After eyeing a tower of macaroons on the counter of “i love coffee” in Claremont, housed in a gym, it was not long before Zille had learnt how to ask for a cappuccino in sign language.
“So when you’ve eaten all the pastries, you can work it off here,” she said to laughs.
The shop’s founder, Gary Hopkins, said he wanted to break down communication barriers between the hearing and deaf communities.
It was not about sympathy and pity. The shop was a celebration of entrepreneurship and big ideas.
He was grateful and overwhelmed by interest in their shop from around the world.
A bright red sign explains how to order. The sign states: “Look us in the eyes, speak normally (shouting doesn’t help), or point to the menu or item, write down if you want, or ask us to teach you the sign.”
Zille said they never learnt sign language at home because her sister, 63, was taught speech and lip-reading to communicate.
She demonstrated her sign language name – a two-finger stroke to her cheek and a “z” in the air for her initials.
Mischievously, she then moved her hand over an imaginary bump on her head to show President Jacob Zuma’s call sign.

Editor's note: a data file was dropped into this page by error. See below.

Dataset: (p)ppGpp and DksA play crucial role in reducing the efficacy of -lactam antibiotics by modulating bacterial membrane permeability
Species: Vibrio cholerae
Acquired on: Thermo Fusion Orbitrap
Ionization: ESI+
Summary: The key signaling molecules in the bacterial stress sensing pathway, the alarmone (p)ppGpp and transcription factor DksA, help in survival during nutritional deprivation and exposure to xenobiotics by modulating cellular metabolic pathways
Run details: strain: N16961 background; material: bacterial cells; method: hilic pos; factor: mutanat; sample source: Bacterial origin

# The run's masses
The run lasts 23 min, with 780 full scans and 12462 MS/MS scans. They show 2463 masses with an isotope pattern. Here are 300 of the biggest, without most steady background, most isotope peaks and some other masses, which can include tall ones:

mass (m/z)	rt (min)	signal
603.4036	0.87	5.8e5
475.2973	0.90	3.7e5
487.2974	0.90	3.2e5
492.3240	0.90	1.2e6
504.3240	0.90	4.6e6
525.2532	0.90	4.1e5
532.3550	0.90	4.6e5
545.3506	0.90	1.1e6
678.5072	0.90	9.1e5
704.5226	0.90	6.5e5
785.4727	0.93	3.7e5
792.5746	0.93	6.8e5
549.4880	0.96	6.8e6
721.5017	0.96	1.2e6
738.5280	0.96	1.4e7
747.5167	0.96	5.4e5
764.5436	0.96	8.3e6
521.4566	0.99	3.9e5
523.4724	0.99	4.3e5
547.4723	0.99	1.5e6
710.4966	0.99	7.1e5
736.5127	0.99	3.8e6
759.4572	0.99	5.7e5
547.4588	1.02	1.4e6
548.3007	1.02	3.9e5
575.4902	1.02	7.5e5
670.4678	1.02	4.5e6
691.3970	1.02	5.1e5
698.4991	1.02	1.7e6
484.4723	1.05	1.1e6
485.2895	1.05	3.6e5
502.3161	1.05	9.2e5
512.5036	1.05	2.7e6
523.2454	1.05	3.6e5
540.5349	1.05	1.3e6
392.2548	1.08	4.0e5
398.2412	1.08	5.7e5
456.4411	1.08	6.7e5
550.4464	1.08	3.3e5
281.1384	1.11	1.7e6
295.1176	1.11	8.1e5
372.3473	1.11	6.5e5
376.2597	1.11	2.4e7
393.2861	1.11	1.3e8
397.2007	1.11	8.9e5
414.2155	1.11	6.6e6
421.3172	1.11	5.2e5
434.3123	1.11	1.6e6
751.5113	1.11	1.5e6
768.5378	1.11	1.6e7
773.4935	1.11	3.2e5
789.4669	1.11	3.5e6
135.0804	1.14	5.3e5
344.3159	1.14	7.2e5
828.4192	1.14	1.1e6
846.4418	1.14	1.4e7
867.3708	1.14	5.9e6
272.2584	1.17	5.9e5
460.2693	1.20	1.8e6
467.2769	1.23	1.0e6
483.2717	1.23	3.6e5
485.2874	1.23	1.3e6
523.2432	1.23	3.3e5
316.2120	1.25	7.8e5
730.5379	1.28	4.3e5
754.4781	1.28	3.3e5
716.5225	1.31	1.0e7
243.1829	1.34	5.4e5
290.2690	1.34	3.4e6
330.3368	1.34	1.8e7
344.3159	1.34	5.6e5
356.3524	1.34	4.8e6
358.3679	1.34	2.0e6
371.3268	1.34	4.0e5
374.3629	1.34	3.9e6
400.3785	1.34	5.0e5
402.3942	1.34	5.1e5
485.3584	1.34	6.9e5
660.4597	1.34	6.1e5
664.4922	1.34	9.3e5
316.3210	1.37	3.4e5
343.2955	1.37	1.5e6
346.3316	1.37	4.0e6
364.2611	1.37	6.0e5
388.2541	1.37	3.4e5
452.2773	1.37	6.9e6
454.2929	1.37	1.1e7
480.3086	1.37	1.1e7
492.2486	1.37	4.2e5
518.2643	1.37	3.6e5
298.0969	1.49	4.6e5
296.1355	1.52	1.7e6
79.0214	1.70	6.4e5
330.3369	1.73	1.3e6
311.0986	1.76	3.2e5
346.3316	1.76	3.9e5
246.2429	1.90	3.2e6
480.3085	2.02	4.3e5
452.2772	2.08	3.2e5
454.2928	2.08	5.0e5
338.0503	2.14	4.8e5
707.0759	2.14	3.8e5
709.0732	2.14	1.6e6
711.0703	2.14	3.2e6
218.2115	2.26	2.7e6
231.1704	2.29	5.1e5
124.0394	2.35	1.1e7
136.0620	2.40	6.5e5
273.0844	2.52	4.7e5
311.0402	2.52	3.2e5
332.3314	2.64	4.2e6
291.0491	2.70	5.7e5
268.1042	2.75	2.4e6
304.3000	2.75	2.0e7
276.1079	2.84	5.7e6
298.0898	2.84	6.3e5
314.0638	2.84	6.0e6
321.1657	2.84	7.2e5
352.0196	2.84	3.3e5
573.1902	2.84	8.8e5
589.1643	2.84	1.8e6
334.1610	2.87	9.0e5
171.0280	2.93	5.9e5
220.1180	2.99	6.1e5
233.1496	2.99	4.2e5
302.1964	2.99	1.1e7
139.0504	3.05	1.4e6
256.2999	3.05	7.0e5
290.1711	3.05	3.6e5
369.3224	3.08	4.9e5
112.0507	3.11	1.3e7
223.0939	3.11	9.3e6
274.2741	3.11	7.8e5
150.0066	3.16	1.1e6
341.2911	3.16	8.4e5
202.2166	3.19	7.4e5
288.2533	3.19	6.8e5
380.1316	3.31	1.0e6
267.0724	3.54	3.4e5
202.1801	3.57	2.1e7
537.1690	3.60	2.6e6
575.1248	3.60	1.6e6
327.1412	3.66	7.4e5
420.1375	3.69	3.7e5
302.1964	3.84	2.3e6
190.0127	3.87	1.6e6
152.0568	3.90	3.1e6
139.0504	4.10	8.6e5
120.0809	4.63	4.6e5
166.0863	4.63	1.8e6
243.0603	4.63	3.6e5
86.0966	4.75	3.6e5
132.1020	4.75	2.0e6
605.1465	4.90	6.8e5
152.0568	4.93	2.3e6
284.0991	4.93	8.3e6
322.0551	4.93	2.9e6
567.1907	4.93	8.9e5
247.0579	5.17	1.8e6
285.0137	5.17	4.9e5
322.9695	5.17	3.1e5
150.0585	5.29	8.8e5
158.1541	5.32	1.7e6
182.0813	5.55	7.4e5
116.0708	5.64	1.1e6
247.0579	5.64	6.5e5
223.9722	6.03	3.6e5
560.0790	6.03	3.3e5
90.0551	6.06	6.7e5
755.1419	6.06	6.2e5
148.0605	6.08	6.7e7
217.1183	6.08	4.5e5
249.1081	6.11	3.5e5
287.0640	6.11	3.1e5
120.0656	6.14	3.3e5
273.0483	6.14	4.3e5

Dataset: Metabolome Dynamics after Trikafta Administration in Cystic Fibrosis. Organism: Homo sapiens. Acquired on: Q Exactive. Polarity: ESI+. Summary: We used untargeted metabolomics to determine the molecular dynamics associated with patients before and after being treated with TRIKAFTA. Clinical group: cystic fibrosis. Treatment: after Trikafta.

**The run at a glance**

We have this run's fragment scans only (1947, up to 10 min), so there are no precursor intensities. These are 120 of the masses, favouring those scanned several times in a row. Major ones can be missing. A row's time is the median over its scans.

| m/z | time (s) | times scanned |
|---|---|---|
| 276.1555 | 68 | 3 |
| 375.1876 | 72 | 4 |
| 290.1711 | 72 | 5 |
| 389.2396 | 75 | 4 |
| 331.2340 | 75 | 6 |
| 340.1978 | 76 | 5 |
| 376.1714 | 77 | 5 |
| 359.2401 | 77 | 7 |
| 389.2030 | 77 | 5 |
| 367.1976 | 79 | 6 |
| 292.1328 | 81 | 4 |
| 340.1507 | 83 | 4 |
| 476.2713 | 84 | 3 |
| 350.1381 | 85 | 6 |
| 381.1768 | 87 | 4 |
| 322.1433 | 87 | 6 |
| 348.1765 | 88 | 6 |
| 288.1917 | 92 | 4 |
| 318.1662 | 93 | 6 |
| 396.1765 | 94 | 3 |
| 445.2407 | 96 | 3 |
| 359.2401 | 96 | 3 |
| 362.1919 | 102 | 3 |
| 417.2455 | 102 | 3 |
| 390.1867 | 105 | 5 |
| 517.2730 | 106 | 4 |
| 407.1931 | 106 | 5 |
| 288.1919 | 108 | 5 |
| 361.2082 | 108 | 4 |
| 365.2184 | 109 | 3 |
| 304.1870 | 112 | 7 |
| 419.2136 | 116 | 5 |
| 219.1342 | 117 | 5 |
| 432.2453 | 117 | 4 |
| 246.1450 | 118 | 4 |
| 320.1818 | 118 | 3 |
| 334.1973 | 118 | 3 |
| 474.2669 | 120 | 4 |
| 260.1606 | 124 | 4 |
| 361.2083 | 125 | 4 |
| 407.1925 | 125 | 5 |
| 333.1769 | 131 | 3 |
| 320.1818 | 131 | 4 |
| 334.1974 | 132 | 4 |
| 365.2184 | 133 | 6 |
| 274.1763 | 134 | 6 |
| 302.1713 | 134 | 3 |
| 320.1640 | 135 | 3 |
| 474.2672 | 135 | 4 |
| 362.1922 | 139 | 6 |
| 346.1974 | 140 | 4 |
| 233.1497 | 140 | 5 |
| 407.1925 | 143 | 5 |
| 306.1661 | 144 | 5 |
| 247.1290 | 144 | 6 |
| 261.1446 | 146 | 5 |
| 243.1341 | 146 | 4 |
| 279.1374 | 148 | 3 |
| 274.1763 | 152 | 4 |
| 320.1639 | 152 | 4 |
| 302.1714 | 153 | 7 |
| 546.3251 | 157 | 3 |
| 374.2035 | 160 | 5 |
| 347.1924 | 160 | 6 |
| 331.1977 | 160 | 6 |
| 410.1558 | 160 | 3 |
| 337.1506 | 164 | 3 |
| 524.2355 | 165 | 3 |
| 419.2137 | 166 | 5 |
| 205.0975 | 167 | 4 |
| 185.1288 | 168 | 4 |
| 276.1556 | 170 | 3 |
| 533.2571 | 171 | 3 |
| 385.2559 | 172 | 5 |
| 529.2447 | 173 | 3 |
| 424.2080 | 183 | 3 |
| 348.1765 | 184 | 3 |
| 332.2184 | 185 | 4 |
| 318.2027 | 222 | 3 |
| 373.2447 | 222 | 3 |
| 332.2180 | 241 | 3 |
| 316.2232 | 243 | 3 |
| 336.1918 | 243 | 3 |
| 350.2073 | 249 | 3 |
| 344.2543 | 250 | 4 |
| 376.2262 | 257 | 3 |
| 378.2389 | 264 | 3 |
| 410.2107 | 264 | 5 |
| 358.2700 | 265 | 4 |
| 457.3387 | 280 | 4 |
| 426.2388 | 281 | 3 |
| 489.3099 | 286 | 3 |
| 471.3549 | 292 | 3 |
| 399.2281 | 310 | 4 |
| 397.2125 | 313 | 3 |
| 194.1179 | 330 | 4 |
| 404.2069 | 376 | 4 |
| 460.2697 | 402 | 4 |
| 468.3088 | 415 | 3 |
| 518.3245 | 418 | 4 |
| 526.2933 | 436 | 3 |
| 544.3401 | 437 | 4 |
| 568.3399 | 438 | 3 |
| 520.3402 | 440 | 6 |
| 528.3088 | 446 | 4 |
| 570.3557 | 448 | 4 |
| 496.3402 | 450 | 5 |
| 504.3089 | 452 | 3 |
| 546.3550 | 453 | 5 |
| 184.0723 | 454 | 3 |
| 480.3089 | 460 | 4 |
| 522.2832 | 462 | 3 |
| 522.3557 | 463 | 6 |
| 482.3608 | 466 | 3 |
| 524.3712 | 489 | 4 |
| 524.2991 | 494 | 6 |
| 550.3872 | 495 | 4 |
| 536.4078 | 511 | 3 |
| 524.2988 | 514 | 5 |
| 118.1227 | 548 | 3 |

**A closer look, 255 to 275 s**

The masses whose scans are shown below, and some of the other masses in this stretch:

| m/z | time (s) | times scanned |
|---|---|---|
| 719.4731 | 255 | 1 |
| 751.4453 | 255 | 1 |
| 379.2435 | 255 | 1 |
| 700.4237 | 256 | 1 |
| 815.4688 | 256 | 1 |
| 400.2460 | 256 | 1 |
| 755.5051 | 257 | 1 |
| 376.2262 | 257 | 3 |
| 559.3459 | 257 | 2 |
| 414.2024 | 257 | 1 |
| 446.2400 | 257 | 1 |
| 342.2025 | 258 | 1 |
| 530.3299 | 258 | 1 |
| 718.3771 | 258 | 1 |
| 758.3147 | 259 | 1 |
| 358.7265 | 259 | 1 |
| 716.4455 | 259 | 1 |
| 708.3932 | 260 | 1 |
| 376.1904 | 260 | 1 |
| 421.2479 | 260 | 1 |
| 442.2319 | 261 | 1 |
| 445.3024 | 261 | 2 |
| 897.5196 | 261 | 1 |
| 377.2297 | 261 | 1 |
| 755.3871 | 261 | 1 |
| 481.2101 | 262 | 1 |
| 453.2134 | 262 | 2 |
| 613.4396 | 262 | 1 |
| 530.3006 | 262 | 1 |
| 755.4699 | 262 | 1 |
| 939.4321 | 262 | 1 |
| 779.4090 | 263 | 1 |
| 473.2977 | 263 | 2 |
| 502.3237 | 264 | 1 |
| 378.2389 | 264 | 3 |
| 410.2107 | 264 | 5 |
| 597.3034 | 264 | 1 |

Zille offered the pavilion of her official residence, Leeuwenhof, as a trading space for the shop in the future.
“I have lots of very old furniture in Leeuwenhof but nothing is as old as my coffee machine. I think it came with Jan van Riebeeck.”
Zille said she would visit the shop one Saturday every month so the public could speak with her over coffee and cake.
Most people applauded, not by clapping their hands but by twisting them back and forth in the air a few times.
With training under their belt, baristas Thembelihle Qezu, Shanlee Arendse and Kaye-Lynne Goddard, effortlessly served espressos and cappuccinos to the crowd.
Through an interpreter, Qezu thanked everyone for travelling so far to taste their coffee.
“Before, I knew nothing about delicious coffee. Now I am making it,” he said.